Hellboy begins with a giant statue of a crucifix in
the background, somewhere in the middle of Scotland toward
the end of the Second World War. Professor Broom is asked
by a soldier, "Are you a Catholic?", to which Broom
responds, "Yes, among other things." The Nazis are
trying to open a portal to Hell, which will unleash demons
on the Earth. The Nazis are led, of course, by a knife-weilding
cyborg--who also happens to be a subordinate of Rasputin,
described as a "cultural advisor to the Romanovs".
The Allied soldiers manage to blow up the Nazis' hell portal,
but a little demon spawn slips through. He is cornered by
the soldiers, but the professor woos him with candy; the relationship
is described as an "unready father for an unwanted child."
Hellboy, as he's nicknamed by the troops, is adopoted into
an underground lair to keep the outside world away from him.
Grown up, he still wears his Catholic jewerly, but he's also
a crime-fighter (sporting a "Good Samaratin" handgun
of enormous caliber) who kills in the name of good.
Guillermo del Toro, directing his own screenplay, seems to
have set up Hellboy as an embodiment of the division between
traditional Catholicism and Kennedy-esque modern Catholicism.
When Kennedy told the nation he would not bring his religious
values into his governance of the country, he
ushered in a sort-of secular Catholicism, one in which
the church skirted the "too Catholic" issue by standing
firm on the separation of church and state. This doctrine
has allowed the Catholic hierarchy, and indeed many of its
voters, to support liberal policies like homosexual and abortion
rights by essentially saying that they're
state and not religious matters. Hellboy cherishes
his father's cross necklace, but is himself unpracticing,
though he serves the common good. He's like a young, liberal
Catholic who respects the discipline upbringing but does not
adhere to the whole dogma.
Hellboy is sort of a Denis Leary Catholic--brought up Catholic,
but now snarls a lot, tromps around in a grungy coat, and
chomps on tobacco products continuously. Ron Perlman's Hellboy
is cocky (we first see him curling enormous dumbells), strutting
around the secret lair, nonchalantly announcing "Let's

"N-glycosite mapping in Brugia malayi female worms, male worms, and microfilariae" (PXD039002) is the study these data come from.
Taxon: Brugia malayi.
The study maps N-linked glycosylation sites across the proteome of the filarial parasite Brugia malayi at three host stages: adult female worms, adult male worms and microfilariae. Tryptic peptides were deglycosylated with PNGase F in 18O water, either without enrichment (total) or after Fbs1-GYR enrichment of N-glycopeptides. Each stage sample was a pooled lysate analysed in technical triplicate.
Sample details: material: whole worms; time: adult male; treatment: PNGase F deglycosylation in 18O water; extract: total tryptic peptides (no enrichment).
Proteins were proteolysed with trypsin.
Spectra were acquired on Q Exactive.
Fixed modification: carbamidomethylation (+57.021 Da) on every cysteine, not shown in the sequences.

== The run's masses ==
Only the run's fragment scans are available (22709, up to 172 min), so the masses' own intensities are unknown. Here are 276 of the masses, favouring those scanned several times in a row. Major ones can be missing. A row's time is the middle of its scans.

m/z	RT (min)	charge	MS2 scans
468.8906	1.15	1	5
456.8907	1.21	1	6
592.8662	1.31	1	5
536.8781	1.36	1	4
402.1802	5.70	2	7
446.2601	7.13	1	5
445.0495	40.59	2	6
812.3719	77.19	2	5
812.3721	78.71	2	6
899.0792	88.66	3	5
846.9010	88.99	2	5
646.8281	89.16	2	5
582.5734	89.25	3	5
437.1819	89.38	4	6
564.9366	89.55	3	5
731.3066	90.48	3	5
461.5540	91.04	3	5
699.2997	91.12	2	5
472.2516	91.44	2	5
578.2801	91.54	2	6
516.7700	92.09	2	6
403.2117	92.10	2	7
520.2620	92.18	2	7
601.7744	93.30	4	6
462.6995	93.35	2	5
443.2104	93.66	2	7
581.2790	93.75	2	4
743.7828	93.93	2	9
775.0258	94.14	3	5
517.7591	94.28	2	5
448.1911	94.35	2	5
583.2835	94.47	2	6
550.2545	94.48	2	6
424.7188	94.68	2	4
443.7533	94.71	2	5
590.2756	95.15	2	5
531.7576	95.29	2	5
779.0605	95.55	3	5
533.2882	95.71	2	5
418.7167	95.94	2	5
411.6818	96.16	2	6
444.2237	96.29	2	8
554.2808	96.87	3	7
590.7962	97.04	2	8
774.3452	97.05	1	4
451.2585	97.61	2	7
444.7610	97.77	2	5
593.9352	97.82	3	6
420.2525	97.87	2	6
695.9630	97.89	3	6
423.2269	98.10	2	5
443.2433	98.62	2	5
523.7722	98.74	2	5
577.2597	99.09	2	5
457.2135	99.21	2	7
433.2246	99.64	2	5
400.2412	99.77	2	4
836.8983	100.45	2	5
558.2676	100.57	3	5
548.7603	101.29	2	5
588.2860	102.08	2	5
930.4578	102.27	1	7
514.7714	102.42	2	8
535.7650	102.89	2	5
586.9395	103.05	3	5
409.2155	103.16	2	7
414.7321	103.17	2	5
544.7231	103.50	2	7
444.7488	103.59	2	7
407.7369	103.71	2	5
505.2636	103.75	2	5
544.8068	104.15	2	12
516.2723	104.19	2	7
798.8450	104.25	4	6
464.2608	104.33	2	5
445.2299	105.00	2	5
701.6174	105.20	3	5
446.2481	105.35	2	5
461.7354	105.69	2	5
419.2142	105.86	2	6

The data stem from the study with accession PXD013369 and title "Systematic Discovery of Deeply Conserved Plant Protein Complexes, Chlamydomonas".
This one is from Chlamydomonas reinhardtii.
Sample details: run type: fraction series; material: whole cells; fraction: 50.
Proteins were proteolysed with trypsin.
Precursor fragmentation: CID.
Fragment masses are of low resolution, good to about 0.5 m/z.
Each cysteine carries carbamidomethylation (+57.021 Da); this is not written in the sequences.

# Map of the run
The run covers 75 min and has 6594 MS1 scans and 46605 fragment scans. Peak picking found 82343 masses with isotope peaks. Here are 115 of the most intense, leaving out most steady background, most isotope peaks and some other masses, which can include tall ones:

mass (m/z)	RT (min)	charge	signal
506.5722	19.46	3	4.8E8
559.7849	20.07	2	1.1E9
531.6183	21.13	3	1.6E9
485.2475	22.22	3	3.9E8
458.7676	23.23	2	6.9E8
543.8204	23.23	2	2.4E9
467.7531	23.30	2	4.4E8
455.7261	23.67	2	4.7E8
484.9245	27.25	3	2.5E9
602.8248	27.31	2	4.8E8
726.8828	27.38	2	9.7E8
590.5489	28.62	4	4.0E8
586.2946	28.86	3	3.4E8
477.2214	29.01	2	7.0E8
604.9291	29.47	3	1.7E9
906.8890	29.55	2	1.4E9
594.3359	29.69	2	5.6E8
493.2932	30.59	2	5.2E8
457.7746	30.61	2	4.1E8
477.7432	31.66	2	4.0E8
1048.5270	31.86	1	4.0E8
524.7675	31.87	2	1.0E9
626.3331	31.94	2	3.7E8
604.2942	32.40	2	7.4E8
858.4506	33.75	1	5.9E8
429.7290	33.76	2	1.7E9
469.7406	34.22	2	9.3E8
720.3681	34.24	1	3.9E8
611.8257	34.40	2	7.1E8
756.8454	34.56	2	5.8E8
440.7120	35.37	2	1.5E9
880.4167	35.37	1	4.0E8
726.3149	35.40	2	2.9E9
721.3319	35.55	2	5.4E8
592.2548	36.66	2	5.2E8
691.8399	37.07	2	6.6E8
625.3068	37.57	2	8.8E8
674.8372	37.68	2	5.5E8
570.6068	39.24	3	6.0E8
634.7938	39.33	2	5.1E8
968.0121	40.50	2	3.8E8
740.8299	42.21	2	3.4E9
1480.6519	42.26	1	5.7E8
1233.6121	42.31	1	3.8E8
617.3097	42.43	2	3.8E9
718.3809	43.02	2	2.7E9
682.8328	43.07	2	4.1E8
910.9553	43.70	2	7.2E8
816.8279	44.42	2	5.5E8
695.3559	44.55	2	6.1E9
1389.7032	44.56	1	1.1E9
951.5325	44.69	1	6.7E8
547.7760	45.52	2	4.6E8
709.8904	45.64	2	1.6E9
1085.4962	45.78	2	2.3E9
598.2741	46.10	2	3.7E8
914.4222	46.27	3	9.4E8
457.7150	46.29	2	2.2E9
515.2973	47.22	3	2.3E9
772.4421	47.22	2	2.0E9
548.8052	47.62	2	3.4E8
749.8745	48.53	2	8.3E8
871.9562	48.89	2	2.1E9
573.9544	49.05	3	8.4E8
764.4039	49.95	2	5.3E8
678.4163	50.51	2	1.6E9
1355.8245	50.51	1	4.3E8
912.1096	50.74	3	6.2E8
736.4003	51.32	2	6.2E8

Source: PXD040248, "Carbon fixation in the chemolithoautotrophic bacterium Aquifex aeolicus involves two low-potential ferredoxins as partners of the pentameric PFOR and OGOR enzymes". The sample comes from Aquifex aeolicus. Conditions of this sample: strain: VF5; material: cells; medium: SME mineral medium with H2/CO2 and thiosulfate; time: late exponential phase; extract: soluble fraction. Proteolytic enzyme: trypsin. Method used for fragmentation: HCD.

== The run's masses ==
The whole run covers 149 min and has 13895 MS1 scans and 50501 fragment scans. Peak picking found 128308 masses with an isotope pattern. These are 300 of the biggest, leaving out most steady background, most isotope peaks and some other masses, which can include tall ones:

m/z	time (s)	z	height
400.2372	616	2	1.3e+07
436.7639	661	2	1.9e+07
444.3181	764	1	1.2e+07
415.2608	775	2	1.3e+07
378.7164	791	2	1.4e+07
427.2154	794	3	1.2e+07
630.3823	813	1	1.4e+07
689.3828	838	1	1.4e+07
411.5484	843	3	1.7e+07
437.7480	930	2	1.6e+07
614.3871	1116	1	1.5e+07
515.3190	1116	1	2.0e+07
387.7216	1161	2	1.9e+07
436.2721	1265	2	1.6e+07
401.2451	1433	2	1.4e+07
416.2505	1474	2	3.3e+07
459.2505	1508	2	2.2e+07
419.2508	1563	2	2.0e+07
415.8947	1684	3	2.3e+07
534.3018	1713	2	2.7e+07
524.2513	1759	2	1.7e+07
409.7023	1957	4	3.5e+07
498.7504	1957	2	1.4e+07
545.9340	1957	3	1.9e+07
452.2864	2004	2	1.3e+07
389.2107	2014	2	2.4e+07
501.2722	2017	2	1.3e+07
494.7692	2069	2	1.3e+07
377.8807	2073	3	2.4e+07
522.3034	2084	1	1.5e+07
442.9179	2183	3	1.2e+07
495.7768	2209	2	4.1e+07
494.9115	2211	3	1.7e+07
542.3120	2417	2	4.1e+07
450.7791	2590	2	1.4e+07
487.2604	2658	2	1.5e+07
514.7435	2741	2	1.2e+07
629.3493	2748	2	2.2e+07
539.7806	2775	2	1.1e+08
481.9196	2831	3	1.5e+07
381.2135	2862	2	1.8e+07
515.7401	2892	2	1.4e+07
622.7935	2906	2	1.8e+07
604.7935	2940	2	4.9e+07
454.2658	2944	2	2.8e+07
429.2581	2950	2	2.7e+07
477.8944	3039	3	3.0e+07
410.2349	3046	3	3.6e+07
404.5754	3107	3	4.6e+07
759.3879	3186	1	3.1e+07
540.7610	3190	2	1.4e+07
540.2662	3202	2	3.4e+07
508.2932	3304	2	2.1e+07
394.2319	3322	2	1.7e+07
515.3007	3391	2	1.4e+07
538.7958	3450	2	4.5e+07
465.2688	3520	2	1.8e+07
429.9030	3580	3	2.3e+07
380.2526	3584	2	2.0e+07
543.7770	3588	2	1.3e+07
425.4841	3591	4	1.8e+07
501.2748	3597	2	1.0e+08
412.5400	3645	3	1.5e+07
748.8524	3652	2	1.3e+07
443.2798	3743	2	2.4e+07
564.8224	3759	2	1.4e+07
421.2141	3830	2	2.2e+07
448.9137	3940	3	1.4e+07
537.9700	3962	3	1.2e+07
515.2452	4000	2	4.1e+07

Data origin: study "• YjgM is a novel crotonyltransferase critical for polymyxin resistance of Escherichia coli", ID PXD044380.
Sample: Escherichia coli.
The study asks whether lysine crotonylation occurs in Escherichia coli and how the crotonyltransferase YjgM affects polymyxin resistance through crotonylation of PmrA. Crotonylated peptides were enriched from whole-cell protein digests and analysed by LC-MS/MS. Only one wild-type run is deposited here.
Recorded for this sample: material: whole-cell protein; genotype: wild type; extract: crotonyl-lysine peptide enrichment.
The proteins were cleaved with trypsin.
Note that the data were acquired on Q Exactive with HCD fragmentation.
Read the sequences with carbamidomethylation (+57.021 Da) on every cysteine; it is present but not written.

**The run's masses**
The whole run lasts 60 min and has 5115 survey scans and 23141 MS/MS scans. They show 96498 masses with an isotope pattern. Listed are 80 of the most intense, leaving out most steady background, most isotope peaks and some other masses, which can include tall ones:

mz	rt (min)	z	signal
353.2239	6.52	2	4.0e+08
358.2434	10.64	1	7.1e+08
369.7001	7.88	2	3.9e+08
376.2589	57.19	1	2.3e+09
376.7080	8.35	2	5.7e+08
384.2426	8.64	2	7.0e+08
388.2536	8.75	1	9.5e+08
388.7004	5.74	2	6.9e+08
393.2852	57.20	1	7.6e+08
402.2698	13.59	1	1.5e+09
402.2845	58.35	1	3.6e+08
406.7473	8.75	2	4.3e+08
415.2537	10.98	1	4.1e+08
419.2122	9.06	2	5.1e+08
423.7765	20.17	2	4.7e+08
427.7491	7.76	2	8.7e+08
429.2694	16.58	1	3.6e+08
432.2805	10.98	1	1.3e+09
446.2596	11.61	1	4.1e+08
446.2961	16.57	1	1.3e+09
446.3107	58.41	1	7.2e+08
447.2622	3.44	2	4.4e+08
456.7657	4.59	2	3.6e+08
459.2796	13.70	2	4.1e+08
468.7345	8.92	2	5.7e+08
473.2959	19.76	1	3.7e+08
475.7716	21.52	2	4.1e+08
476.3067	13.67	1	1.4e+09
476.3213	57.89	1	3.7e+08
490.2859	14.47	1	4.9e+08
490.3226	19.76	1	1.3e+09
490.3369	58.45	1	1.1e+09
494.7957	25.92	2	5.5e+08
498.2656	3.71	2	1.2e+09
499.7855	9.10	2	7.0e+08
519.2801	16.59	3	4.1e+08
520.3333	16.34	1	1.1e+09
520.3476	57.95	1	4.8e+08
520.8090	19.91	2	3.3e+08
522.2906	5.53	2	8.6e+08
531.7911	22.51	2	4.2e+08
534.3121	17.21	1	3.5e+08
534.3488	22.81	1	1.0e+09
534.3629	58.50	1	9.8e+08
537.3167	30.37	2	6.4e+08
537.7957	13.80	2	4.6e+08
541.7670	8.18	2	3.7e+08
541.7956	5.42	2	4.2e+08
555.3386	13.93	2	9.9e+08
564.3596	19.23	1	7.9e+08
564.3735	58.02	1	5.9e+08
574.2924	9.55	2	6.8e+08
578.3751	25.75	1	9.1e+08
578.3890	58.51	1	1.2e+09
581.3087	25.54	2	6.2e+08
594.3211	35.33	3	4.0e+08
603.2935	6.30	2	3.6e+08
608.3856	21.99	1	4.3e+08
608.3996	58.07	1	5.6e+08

go kill some monsters." Hellboy's personality is that
of a twenty-first century Maxim slacker: He downs Red
Bull, works out, is self-conscious about his appearance (he
sands down his horns to fit in better) and is of modest intelligence
with a lack of curiousity about the world. Hellboy transcends
his testostorized existence by having a soft heart, especially
for his crush, Liz (Selma Blair), the fire-starter who was
raised with him in the secret lair. Blair has huge bags under
her eyes, spending her time in a mental institution to keep
her spontaneous combustions under control. John Myers is the
neophyte charged with raising Hellboy, so he cultivates a
relationship with her--though his motivations are unclear.
As is the rest of del Toro's movie. The plot is one of those
confusing action movie plots in which you're never quite sure
what supernatural occurence is connected with what supernatural
occurence, and so the action just melds together for about
an hour. We know who the good guys are, who the bad guys are,
and that sustains us. Jeffrey Tambor plays the pompous bureaucrat
who gets comeuppance in the lead-up to the climax, which is
fine, but del Toro doesn't arrange the elements of the movie
to make clear what he's trying to say. The problem is that
del Toro sets up all these interesting elements that could
give his comic adaptation depth, but he lets it all go in
favor of straight action. This isn't to say that the action
isn't fun, but the film really doesn't have much to say about
the religion it uses as a prop.
Compare to the X-Men movies, which are great fun,
but also have an agenda--setting up Magneto and Professor
Xavier as Malcolm X/Martin Luther King counterparts in the
struggle for leading an oppressed race, or the anti-Patriot
Act themes of the second film. Singer's movies are both exhilerating
and thoughtful--all we can ask for from summer blockbusters.
Del Toro's Hellboy, on the other hand, is all promise
and no follow-through. Why name the amphibious mind reader
an "Abe-sapien" after Abraham Lincoln and then not
explain the connection? Or bring Rasputin into the mix and
not describe how his black magic is a threat to American freedom,
which Hellboy swears to protect? And why adorn your movie
with crucifixes, and then tug at our heart strings with a
dead father's cross necklace, without following through on
the religious idea at stake here? Had del Toro worked all
this out, we'd have plenty of intriguing material for a franchise
worth the time of the discriminating pop culture audience.
As it stands, Ron Perlman's performance as the Maxim-sensitive
demon spawn is worth seeing once.